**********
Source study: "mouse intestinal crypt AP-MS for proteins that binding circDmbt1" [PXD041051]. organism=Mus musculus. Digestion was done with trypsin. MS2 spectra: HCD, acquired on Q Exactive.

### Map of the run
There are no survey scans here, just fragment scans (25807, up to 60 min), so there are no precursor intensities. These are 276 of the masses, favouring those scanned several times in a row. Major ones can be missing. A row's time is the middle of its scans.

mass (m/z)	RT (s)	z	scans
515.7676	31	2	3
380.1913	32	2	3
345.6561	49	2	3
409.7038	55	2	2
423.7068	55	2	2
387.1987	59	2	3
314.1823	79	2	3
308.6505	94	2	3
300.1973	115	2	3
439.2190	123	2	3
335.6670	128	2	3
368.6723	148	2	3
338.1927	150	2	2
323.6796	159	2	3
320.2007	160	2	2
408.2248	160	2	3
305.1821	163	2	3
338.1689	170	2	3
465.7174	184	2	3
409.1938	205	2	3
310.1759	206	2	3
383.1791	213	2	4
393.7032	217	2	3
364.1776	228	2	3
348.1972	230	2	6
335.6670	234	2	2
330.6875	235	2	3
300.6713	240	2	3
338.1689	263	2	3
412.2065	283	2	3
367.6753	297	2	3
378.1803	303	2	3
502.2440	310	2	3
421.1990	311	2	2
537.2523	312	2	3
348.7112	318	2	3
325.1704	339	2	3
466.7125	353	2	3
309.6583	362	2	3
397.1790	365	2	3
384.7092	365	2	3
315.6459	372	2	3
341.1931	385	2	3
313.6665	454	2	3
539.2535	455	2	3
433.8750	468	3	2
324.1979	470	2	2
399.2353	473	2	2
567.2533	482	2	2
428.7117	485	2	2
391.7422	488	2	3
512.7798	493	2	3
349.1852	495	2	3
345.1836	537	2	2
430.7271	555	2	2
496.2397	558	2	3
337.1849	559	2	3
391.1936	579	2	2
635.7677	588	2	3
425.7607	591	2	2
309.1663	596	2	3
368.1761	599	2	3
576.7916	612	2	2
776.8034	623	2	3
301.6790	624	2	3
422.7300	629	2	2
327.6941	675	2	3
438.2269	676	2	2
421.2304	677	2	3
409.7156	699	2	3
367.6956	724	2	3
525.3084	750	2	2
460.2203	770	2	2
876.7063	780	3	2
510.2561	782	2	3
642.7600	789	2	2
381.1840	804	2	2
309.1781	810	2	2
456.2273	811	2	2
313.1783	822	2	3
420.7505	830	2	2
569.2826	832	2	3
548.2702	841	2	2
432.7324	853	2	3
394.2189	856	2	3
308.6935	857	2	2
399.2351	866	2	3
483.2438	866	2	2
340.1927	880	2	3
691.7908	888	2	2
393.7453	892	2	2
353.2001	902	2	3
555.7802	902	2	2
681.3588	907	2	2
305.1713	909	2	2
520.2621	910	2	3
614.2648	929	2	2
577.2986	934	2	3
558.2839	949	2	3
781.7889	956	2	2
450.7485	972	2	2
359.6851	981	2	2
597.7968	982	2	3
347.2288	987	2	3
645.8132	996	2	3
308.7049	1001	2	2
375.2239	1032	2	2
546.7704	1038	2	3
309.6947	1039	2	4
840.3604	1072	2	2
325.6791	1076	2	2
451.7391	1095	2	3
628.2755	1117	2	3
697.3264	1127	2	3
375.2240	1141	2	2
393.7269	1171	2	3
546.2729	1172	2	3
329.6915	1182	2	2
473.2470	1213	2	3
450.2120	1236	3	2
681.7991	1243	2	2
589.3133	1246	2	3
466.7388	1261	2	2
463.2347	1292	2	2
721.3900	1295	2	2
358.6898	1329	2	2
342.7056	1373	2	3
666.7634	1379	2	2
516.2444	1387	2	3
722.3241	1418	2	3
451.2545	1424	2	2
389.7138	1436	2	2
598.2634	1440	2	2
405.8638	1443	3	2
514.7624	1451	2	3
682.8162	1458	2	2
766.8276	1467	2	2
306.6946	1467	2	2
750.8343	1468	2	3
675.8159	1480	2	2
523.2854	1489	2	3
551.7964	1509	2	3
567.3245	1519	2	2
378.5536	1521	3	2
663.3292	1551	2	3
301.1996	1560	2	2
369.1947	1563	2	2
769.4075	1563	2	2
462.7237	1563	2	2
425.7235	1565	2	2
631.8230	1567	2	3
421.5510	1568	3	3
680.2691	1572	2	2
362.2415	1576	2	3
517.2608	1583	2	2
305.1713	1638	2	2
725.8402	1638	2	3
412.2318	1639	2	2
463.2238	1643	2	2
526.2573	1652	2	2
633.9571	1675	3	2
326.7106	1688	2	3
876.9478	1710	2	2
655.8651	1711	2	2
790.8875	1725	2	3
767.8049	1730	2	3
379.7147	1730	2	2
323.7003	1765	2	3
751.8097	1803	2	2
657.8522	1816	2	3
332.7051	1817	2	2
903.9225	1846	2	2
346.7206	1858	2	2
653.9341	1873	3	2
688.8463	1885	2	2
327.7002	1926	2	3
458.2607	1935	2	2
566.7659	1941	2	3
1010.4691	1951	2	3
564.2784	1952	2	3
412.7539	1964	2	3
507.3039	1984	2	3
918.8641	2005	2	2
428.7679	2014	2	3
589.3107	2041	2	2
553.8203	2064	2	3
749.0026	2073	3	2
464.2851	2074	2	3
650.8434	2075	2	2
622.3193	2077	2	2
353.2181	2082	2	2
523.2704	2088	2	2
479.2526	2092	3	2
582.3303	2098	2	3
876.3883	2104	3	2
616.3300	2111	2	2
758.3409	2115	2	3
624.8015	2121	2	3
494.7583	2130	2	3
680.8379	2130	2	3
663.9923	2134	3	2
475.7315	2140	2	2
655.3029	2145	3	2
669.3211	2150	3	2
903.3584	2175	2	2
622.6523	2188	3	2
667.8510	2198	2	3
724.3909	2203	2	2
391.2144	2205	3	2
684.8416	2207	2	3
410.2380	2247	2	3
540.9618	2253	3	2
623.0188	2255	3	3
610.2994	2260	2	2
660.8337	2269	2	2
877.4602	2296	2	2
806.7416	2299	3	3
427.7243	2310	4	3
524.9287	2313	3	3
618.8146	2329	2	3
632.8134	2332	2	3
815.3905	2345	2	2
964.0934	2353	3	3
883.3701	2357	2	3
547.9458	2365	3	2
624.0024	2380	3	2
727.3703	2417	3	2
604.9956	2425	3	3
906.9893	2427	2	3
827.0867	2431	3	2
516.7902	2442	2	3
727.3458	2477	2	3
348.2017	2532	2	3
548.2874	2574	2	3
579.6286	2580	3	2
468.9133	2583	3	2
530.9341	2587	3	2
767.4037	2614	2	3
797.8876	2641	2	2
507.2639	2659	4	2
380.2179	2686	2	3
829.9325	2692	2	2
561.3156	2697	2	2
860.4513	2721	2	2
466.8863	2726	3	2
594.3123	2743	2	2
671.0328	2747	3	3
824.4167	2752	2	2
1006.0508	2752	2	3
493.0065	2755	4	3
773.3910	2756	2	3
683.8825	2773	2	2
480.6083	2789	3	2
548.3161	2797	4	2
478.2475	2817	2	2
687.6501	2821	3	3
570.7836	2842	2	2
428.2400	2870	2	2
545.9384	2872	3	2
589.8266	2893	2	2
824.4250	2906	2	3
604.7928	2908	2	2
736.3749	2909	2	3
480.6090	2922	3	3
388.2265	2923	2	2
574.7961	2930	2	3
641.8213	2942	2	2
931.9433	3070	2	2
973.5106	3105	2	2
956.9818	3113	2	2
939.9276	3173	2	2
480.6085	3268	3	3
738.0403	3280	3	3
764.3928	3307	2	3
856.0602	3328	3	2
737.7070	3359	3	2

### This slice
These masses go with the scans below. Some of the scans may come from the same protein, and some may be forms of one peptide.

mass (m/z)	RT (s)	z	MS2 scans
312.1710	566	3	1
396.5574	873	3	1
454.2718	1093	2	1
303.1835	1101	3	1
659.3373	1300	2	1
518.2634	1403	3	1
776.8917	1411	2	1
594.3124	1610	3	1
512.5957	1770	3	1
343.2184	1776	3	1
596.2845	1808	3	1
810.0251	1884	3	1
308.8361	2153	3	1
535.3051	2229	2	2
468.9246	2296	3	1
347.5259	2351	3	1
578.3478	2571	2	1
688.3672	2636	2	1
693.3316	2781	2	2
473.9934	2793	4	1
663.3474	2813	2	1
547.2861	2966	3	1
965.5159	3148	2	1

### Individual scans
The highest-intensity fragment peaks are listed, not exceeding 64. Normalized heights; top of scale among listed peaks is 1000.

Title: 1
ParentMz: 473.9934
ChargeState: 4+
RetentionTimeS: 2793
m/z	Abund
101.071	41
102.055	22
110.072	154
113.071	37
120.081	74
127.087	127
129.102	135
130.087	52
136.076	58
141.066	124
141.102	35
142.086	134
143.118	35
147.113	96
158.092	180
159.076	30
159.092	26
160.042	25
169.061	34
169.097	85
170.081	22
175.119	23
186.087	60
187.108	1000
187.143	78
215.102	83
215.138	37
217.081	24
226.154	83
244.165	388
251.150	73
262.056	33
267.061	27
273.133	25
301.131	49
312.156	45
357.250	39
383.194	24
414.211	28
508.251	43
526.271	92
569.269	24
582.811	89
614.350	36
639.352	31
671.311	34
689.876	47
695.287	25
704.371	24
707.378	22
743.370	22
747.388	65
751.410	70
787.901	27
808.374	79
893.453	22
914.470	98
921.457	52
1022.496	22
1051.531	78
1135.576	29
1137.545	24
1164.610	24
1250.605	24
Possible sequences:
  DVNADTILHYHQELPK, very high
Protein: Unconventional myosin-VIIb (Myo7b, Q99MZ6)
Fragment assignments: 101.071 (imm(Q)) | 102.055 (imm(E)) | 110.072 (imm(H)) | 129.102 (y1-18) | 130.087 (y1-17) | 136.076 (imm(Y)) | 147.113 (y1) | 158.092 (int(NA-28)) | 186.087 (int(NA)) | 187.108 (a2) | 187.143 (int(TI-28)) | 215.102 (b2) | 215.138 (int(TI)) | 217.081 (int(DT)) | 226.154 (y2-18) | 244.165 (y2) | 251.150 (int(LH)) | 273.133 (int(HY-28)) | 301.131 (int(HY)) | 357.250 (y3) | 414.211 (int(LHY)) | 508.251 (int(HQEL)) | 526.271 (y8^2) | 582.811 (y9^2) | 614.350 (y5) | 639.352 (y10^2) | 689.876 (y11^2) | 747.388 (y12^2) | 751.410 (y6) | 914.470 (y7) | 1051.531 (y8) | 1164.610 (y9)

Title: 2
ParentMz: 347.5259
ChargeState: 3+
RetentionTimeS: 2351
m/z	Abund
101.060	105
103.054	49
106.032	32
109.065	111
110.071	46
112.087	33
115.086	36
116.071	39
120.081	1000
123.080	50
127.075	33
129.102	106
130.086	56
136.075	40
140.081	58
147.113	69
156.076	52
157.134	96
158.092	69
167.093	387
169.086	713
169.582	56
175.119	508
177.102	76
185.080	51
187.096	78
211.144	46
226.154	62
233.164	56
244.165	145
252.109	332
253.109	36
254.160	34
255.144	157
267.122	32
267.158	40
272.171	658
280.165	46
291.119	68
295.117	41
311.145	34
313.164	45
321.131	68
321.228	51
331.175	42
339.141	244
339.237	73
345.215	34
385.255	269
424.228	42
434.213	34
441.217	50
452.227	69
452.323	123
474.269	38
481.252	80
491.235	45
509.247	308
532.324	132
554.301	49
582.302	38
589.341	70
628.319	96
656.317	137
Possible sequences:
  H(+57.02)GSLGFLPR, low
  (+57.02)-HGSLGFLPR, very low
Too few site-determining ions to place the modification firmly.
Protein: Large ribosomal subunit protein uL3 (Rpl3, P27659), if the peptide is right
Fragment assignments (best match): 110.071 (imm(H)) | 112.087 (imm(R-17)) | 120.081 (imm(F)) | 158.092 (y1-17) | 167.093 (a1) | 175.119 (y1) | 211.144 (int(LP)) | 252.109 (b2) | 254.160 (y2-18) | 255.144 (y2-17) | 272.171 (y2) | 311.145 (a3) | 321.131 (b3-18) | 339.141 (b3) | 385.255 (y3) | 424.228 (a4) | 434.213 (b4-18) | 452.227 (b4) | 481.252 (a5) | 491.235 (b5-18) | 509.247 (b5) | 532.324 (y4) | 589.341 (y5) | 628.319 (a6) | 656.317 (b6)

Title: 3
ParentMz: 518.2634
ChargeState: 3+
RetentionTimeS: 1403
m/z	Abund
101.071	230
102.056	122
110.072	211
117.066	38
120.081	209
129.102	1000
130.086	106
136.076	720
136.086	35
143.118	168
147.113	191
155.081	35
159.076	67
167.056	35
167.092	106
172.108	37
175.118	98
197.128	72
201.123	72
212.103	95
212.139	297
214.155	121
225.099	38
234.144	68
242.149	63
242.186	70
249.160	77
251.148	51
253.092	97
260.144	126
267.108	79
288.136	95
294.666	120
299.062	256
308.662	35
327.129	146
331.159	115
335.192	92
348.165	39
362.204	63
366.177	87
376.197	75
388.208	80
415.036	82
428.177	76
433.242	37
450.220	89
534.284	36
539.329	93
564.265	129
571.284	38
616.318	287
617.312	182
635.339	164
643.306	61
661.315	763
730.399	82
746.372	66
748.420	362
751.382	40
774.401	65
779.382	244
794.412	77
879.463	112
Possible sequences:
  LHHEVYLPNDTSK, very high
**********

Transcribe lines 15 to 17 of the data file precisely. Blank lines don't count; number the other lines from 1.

335.6670	128	2	3
368.6723	148	2	3
338.1927	150	2	2